Wednesday, 9 January 2013
Exhibit Hall 3 (Austin Convention Center)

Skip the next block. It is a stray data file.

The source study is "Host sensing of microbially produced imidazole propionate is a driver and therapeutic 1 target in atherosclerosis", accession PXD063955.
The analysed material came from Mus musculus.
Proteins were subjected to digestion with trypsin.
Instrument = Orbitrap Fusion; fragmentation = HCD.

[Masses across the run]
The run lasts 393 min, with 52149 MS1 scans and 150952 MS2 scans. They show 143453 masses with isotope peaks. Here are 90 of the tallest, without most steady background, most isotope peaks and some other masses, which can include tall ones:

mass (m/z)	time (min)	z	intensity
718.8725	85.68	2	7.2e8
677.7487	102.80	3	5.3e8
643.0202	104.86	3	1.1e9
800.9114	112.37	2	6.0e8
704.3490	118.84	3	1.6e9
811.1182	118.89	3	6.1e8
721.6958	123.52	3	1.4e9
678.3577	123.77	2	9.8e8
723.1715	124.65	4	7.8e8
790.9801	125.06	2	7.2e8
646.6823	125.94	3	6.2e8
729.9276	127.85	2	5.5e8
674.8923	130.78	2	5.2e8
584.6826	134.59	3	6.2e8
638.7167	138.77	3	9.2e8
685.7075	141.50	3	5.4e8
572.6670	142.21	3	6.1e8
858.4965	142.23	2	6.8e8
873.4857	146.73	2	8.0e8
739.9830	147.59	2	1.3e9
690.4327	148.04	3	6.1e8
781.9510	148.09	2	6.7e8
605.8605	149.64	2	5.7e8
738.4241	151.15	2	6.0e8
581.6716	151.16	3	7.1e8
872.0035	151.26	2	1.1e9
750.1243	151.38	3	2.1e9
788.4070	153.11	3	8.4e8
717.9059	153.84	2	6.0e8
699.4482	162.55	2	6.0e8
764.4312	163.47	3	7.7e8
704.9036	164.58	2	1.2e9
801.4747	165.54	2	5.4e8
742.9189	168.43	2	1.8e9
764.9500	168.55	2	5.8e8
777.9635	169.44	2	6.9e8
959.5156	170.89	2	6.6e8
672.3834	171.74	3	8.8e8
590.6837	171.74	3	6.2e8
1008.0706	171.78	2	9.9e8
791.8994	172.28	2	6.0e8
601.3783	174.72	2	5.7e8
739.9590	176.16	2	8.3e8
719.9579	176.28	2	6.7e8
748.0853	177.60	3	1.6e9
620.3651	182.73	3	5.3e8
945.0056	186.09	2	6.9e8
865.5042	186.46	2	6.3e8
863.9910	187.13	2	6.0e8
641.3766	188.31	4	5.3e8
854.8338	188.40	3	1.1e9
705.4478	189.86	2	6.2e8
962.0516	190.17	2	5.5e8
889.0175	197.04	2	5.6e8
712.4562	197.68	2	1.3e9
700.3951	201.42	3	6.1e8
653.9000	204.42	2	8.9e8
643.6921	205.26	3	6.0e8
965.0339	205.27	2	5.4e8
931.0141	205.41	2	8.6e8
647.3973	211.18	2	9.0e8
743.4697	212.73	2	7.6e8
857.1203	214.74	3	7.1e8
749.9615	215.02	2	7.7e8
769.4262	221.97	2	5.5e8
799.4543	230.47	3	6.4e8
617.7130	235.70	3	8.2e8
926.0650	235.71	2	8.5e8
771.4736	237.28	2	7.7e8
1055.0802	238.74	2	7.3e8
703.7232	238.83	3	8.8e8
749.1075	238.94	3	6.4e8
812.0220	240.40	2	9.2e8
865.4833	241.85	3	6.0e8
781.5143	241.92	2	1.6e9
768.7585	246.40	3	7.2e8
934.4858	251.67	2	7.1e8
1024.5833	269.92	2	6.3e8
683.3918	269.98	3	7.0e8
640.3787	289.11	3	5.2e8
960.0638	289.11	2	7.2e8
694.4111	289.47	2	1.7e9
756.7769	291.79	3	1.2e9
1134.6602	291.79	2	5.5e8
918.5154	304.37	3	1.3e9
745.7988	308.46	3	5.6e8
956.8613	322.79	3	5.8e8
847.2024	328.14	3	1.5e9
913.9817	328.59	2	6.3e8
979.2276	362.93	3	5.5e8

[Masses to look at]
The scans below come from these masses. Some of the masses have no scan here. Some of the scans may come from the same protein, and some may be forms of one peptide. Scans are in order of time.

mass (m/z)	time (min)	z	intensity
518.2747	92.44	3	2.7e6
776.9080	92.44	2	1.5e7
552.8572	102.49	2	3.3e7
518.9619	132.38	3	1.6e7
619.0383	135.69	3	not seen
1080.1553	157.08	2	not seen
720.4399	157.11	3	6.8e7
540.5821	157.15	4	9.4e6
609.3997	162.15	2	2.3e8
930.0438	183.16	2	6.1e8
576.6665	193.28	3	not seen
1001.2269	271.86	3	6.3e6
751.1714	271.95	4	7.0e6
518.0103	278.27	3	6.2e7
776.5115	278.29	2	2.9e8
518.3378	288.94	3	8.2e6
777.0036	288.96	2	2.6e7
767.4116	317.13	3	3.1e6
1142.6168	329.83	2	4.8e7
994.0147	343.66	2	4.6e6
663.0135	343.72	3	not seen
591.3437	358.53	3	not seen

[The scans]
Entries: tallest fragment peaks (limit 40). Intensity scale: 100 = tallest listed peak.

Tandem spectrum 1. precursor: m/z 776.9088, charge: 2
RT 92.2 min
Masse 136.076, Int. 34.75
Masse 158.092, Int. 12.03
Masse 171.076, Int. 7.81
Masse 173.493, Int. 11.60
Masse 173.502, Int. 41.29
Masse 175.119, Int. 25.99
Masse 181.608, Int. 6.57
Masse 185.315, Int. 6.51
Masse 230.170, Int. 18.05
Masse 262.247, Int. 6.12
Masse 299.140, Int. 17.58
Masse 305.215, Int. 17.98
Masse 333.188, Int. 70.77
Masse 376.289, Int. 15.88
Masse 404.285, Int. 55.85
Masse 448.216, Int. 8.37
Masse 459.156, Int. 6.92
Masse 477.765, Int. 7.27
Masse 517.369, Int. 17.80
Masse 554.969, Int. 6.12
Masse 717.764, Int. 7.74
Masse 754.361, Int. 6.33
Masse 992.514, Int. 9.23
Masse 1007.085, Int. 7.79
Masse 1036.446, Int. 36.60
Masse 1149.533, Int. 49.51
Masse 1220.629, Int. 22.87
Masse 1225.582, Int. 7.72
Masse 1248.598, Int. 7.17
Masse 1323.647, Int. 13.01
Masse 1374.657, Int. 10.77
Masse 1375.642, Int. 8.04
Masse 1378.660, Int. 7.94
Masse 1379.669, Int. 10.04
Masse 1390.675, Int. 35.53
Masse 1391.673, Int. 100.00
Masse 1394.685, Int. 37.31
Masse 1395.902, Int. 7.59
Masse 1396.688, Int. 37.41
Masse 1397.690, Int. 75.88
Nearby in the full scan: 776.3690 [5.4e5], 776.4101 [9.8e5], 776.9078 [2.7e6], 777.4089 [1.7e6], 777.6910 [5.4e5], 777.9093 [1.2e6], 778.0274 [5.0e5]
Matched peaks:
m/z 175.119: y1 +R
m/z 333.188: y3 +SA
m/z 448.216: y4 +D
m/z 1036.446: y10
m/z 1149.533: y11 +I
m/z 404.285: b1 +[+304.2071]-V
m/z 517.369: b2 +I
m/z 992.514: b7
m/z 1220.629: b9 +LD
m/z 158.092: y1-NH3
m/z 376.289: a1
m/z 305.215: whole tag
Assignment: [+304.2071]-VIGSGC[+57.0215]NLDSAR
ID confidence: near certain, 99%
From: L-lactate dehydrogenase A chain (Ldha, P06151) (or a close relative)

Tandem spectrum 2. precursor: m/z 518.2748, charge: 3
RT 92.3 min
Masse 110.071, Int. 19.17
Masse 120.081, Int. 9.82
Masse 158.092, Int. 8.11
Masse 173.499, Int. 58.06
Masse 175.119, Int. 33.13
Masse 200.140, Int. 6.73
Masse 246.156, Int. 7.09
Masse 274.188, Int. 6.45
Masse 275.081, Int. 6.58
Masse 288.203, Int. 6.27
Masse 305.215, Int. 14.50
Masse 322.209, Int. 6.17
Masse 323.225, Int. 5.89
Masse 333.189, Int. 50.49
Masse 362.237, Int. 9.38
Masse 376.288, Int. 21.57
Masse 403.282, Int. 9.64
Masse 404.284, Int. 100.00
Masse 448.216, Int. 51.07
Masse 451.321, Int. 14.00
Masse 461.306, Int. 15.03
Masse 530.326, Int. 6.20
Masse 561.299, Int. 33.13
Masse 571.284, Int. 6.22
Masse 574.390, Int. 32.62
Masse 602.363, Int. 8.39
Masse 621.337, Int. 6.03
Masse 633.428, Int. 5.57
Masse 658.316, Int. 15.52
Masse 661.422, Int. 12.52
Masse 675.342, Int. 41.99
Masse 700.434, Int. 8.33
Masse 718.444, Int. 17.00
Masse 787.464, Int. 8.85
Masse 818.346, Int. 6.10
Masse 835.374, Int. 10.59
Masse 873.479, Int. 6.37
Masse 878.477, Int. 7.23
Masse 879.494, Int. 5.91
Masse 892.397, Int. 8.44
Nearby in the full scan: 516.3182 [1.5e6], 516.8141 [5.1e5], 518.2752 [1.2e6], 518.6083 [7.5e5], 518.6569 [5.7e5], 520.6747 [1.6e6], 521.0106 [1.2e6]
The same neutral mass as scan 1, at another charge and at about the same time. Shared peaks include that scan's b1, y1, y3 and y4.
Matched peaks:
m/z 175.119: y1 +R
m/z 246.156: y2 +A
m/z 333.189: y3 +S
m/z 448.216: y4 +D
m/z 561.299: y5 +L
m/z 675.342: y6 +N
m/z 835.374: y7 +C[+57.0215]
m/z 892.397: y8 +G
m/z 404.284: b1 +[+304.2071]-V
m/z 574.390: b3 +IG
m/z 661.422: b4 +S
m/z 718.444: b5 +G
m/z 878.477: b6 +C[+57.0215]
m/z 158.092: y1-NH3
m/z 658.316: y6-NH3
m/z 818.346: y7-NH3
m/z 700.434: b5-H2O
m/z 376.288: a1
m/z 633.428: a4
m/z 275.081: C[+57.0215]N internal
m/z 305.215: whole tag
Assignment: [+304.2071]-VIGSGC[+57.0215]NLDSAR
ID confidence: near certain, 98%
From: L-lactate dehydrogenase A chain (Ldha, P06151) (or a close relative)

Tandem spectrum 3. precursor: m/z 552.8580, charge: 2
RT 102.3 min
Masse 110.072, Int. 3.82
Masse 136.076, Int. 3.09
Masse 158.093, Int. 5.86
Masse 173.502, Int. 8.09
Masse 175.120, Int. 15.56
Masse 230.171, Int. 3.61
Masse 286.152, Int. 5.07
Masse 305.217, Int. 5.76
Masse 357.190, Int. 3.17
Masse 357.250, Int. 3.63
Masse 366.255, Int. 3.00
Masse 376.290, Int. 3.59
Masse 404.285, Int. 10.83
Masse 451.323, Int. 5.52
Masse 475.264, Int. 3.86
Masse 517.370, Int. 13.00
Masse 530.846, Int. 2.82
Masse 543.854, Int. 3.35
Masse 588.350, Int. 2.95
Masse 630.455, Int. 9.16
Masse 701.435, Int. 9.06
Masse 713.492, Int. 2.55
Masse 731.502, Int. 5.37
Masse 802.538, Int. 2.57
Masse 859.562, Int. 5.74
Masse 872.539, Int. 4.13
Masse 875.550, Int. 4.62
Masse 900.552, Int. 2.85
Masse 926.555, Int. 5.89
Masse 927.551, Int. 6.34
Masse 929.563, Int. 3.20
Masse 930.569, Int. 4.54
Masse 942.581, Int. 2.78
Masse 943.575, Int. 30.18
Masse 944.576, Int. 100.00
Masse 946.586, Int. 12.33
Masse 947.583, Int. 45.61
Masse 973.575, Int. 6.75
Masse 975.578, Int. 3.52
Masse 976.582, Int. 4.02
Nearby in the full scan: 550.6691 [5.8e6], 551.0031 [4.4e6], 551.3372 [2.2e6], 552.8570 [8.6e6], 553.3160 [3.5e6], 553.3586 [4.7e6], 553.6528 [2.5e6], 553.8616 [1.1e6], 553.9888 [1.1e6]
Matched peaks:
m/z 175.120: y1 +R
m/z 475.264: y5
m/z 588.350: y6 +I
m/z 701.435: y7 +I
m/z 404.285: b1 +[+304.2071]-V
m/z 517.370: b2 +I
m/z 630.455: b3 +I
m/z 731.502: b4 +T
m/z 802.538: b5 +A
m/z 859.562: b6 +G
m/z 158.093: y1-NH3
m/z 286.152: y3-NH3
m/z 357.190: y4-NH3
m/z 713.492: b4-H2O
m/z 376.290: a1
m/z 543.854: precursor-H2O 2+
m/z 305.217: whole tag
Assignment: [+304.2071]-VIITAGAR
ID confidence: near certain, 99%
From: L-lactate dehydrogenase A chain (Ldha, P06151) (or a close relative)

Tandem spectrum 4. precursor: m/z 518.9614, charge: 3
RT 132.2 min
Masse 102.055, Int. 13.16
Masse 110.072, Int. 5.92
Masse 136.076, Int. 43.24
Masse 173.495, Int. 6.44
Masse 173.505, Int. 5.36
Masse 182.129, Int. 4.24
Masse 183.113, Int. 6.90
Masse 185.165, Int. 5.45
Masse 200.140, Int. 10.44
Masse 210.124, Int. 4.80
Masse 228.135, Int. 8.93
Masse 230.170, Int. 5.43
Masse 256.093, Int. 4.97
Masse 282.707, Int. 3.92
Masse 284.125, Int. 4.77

Product applications have become an integral part of converting the data collected into actionable knowledge that can be used to inform policy. Successfully bridging scientific research with operational decision making in different application areas requires looking into thematic user requirements and data requirements. NASA's Soil Moisture Active/Passive mission (SMAP) has an applications program that seeks to integrate it's data prior to launch into a broad range of environmental monitoring and decision making systems ranging from drought and flood guidance to disease risk assessment and national security. SMAP is a combined active/passive microwave instrument, which will be launched into a near-polar orbit in late 2014. It aims to produce a series of soil moisture products and soil freeze/thaw products with an accuracy of +/- 10%, a nominal resolution of between 3 and 40km, and latency between 12 hours and 7 days. These measurements will be used to enhance the understanding of processes that link the water, energy and carbon cycles, and to extend the capabilities of weather and climate prediction models. The driving success of the SMAP applications program is joining mission scientists to thematic end users and leveraging the knowledge base of soil moisture data applications, increase the speed SMAP data product ingestion into critical processes and research, improving societal benefits to science. Because SMAP has not yet launched, the mission is using test algorithms to determine how the data will interact with existing processes. The objective of this profession review is to solicit data requirements, accuracy needs and current understanding of the SMAP mission from the user community and then feed that back into mission product development. Thus, understanding how users will apply SMAP data, prior to the satellite's launch, is an important component of SMAP Applied Sciences and one of NASA's measures for mission success. This paper presents an analysis of an email-based review of expert end-users and earth science researchers to eliciting how pre-launch activities and research is being conducted in thematic group's organizations. Our focus through the SMAP Applications Program will be to (1) improve the missions understanding of the SMAP user community requirements, (2) document accuracies and biases of remote sensing derived-soil moisture and communicate the perceived challenges and advantages to the mission scientists (3) facilitate the movement of science into policy and decision making arenas and 4) strive to provide a clear path to access proxy data (both in terms of accessibility and format). We will analyze the data of this review to understand the perceived benefits to pre-launch efforts, user engagement and define areas were the connection between science development and user engagement can continue to improve and further benefit future mission pre launch efforts. The research will facilitate collaborative opportunities between agencies, broadening the fields of science where soil moisture observation data can be applied.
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